however, in roll the personal doubts. these brow-beatings have me continually reassessing my own world view, wondering if these relational presumptions are in fact true of me and all that. i don't want them to be. i want to lead everyone who becomes part of our church family in the paths of righteousness, and am eager to discern by God's light, where these paths truly lead and through what terrain.

whatever- tangent. nevermind.

point is, our church is starting to become a place that is investigated every now and then by an openly gay person looking for God... i see this as a blessing because i think it means that God is trusting us with some really spiritually fragile people who have received a lot of heavy disaffirmation in their lives and have somehow heard that our church on the corner is safe.

i want it to continue grow into the identity of a safe place- even for 'others.'
i want the one investigating to sense that this is an environment where we are going after deepening relationships with God and each other and that the Holy Spirit is the one who is doing the convicting.

i guess that i am aware of the 'us and them' scenarios both on and off the record, and am eager to proceed on to the 'we.'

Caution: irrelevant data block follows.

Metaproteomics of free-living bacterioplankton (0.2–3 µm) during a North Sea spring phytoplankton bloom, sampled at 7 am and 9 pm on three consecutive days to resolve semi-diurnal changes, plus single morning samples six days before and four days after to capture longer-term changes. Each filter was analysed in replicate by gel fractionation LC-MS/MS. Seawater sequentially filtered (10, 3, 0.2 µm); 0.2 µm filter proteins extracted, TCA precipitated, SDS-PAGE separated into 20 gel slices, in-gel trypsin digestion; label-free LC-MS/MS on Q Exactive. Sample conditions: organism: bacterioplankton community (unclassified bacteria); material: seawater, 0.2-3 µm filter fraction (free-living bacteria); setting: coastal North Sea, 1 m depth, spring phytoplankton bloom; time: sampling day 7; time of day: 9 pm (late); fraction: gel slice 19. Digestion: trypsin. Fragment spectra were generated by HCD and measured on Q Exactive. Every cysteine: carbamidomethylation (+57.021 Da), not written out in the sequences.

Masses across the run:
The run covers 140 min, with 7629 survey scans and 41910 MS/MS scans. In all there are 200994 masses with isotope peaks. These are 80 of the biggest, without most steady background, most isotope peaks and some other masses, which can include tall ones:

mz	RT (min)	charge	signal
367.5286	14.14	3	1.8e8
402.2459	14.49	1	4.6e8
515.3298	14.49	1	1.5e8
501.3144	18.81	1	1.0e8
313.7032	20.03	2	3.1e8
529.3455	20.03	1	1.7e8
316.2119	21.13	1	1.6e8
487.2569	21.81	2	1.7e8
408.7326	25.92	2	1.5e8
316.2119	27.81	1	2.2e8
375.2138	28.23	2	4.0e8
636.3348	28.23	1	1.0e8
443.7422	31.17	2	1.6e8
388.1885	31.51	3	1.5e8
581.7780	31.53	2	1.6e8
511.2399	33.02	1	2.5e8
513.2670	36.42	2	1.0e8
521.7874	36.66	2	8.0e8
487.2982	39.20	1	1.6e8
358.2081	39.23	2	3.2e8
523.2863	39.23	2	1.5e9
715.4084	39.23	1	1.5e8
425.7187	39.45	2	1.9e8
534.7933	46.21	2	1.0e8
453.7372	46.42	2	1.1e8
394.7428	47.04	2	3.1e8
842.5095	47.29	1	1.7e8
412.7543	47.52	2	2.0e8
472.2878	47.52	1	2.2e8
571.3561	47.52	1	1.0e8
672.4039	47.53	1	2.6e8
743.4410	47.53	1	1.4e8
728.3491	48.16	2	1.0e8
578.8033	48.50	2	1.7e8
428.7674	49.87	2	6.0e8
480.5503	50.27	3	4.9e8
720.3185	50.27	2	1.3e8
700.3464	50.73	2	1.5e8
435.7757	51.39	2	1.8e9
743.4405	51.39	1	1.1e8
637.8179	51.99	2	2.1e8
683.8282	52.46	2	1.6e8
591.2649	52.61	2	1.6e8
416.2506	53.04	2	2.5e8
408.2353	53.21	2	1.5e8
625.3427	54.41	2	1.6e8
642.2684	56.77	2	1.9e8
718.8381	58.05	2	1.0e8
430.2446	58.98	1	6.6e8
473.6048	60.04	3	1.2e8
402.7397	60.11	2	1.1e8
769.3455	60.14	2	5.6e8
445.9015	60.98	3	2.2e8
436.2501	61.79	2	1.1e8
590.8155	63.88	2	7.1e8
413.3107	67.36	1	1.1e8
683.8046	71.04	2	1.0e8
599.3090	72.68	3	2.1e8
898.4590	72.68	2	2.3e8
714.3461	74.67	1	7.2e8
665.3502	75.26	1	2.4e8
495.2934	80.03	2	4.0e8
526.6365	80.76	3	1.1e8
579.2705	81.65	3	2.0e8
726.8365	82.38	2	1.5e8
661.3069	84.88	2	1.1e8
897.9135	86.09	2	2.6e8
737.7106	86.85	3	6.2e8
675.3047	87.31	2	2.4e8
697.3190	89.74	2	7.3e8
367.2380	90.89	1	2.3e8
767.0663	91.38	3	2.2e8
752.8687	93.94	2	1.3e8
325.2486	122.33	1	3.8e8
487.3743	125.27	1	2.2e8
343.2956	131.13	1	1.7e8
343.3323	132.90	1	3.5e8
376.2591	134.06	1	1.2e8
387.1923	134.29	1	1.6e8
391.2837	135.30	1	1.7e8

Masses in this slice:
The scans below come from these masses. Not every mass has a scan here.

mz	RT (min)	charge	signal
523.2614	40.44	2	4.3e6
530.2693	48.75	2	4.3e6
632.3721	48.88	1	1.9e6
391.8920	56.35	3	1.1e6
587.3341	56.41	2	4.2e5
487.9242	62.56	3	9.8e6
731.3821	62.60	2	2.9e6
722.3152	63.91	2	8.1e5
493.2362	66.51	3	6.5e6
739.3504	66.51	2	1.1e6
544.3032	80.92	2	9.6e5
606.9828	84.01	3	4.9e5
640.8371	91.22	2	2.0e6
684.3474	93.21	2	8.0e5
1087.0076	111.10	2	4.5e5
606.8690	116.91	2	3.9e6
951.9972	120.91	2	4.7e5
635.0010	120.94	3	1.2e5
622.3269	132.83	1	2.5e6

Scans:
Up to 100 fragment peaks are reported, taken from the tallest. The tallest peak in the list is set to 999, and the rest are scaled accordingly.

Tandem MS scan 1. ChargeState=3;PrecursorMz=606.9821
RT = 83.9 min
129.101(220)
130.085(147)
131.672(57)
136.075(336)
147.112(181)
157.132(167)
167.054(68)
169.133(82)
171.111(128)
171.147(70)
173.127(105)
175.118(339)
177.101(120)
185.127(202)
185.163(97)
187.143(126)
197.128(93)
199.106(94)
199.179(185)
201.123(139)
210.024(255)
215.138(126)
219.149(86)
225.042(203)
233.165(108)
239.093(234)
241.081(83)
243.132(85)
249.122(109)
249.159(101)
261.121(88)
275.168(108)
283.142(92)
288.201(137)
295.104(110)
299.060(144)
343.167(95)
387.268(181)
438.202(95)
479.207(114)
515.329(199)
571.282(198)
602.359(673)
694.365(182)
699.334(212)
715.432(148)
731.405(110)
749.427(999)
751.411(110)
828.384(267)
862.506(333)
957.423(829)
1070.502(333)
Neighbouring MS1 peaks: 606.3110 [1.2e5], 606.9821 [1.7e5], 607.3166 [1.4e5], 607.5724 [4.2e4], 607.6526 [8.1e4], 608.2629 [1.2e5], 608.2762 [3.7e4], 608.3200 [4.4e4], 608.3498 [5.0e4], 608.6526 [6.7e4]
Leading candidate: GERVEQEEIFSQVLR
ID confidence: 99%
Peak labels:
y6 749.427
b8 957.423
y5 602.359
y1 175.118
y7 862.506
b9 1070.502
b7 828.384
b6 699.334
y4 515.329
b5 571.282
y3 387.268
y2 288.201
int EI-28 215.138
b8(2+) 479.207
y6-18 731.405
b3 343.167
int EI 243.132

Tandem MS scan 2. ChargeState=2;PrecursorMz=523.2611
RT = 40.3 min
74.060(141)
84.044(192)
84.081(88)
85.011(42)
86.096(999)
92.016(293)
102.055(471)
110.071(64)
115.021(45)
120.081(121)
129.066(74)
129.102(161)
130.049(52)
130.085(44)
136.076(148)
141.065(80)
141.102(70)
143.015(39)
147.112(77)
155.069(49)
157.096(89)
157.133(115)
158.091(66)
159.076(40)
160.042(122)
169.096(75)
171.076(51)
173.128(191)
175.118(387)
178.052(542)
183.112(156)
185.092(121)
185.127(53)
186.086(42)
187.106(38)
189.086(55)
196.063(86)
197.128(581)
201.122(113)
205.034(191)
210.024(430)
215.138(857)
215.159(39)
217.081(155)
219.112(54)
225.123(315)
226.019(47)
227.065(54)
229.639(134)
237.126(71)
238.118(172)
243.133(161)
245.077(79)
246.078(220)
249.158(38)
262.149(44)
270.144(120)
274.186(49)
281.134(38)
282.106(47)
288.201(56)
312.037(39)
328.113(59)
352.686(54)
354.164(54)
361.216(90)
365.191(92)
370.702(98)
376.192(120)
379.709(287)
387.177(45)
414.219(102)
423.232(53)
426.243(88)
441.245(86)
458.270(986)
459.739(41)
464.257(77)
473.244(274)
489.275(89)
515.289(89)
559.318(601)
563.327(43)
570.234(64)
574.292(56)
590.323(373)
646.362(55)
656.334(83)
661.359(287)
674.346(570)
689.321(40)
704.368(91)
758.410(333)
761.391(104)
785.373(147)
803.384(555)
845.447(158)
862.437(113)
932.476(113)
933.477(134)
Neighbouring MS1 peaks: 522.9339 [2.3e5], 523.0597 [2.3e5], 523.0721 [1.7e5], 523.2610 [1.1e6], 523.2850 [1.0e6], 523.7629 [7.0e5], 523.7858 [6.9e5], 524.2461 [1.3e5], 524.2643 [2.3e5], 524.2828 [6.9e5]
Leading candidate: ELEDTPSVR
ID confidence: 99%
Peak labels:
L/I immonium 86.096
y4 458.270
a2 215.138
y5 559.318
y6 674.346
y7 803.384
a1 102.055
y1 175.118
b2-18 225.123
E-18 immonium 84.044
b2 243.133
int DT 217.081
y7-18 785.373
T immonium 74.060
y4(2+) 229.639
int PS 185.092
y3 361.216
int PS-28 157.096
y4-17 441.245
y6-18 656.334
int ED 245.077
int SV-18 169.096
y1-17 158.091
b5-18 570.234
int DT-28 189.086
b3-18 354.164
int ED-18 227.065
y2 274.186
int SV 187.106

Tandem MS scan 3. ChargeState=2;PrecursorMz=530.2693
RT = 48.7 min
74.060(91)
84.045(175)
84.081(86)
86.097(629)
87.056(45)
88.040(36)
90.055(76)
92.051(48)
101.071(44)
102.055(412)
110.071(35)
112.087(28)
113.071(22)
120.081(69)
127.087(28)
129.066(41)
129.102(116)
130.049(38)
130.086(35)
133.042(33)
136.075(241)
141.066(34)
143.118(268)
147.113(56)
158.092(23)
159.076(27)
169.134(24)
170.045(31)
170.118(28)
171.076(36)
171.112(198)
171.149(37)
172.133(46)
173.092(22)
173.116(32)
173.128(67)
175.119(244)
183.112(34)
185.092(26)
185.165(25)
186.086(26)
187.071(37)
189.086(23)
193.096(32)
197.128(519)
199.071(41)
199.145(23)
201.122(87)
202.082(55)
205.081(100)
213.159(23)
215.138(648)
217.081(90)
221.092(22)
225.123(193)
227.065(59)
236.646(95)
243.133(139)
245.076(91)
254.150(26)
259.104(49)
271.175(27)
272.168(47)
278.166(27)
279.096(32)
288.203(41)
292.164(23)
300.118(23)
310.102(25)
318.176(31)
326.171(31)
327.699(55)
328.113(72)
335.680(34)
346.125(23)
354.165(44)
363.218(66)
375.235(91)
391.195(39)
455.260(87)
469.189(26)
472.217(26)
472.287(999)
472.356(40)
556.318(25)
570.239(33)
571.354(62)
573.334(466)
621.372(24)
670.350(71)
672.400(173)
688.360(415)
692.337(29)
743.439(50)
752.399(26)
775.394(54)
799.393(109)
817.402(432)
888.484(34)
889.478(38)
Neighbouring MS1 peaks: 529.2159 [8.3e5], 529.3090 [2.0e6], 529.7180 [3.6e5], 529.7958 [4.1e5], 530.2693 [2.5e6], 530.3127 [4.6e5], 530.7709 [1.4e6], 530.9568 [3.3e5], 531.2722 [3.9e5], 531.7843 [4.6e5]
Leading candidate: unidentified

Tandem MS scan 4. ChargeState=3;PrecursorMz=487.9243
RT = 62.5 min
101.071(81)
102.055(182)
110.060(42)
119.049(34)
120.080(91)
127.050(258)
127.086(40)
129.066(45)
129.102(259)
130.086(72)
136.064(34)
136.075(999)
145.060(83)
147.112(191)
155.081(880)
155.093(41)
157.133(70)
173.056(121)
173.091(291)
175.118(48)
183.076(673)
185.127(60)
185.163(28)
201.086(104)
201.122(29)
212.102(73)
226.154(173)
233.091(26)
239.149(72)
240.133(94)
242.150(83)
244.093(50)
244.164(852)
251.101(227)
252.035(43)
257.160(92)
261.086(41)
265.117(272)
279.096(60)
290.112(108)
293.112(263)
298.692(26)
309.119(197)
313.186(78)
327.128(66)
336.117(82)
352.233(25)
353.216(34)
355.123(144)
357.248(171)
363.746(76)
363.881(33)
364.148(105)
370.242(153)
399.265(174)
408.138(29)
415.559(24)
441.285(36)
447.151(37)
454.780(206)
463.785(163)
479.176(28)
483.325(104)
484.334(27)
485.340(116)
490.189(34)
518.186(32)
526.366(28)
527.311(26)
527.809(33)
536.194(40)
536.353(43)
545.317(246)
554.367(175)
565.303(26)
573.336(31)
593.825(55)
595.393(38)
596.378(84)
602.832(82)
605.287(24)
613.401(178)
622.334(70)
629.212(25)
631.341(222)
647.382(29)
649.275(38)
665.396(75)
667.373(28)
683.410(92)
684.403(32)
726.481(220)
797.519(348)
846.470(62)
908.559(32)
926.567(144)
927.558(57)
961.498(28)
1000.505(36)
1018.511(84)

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Wednesday, September 20, 2006

robert johnson

back in june i put together a powerpoint presentation for my son's 'grade 8 farewell' (lest we call it 'grad'!) and i got thinking about poetry and nicknames. see, my kid's nickname is dozzy- easy to say, means nothing... it's perfect. (be cooler to call him d'Ozzy or something, but that's a whole nother blog). my father's nickname was similar- his friends called him duzzy.

my nickname? i'd rather not talk about it.

the kids called me dogslop.

now i understand that nicknames are typically kids' earliest application of poetic devices into some sort of social context (e.g. as per the recent 'happy madison' movie Benchwarmers: Gerry Fairy, Gus Bus… etc) but something in me still bristles when i remember signing things using my nickname.


if it was some sort of big scriptural reference to my basic propensity to sin (proverbs 26.11) then it might allow me to build some form of outlaw persona out of it. however, all of my friends knew me as the squeeky-clean sunday-school kid who didn't smoke, drink, swear or go to parties. i was the proverbial whitesheep of the family, the designated driver of the band and the conveniently christian friend from school to introduce to one's parents if they ever got suspicious. nope, this nickname was simply a ridiculous rhyme for my last name (at least no one called me coleslaw which was probably a closer fit, but not at all interesting.)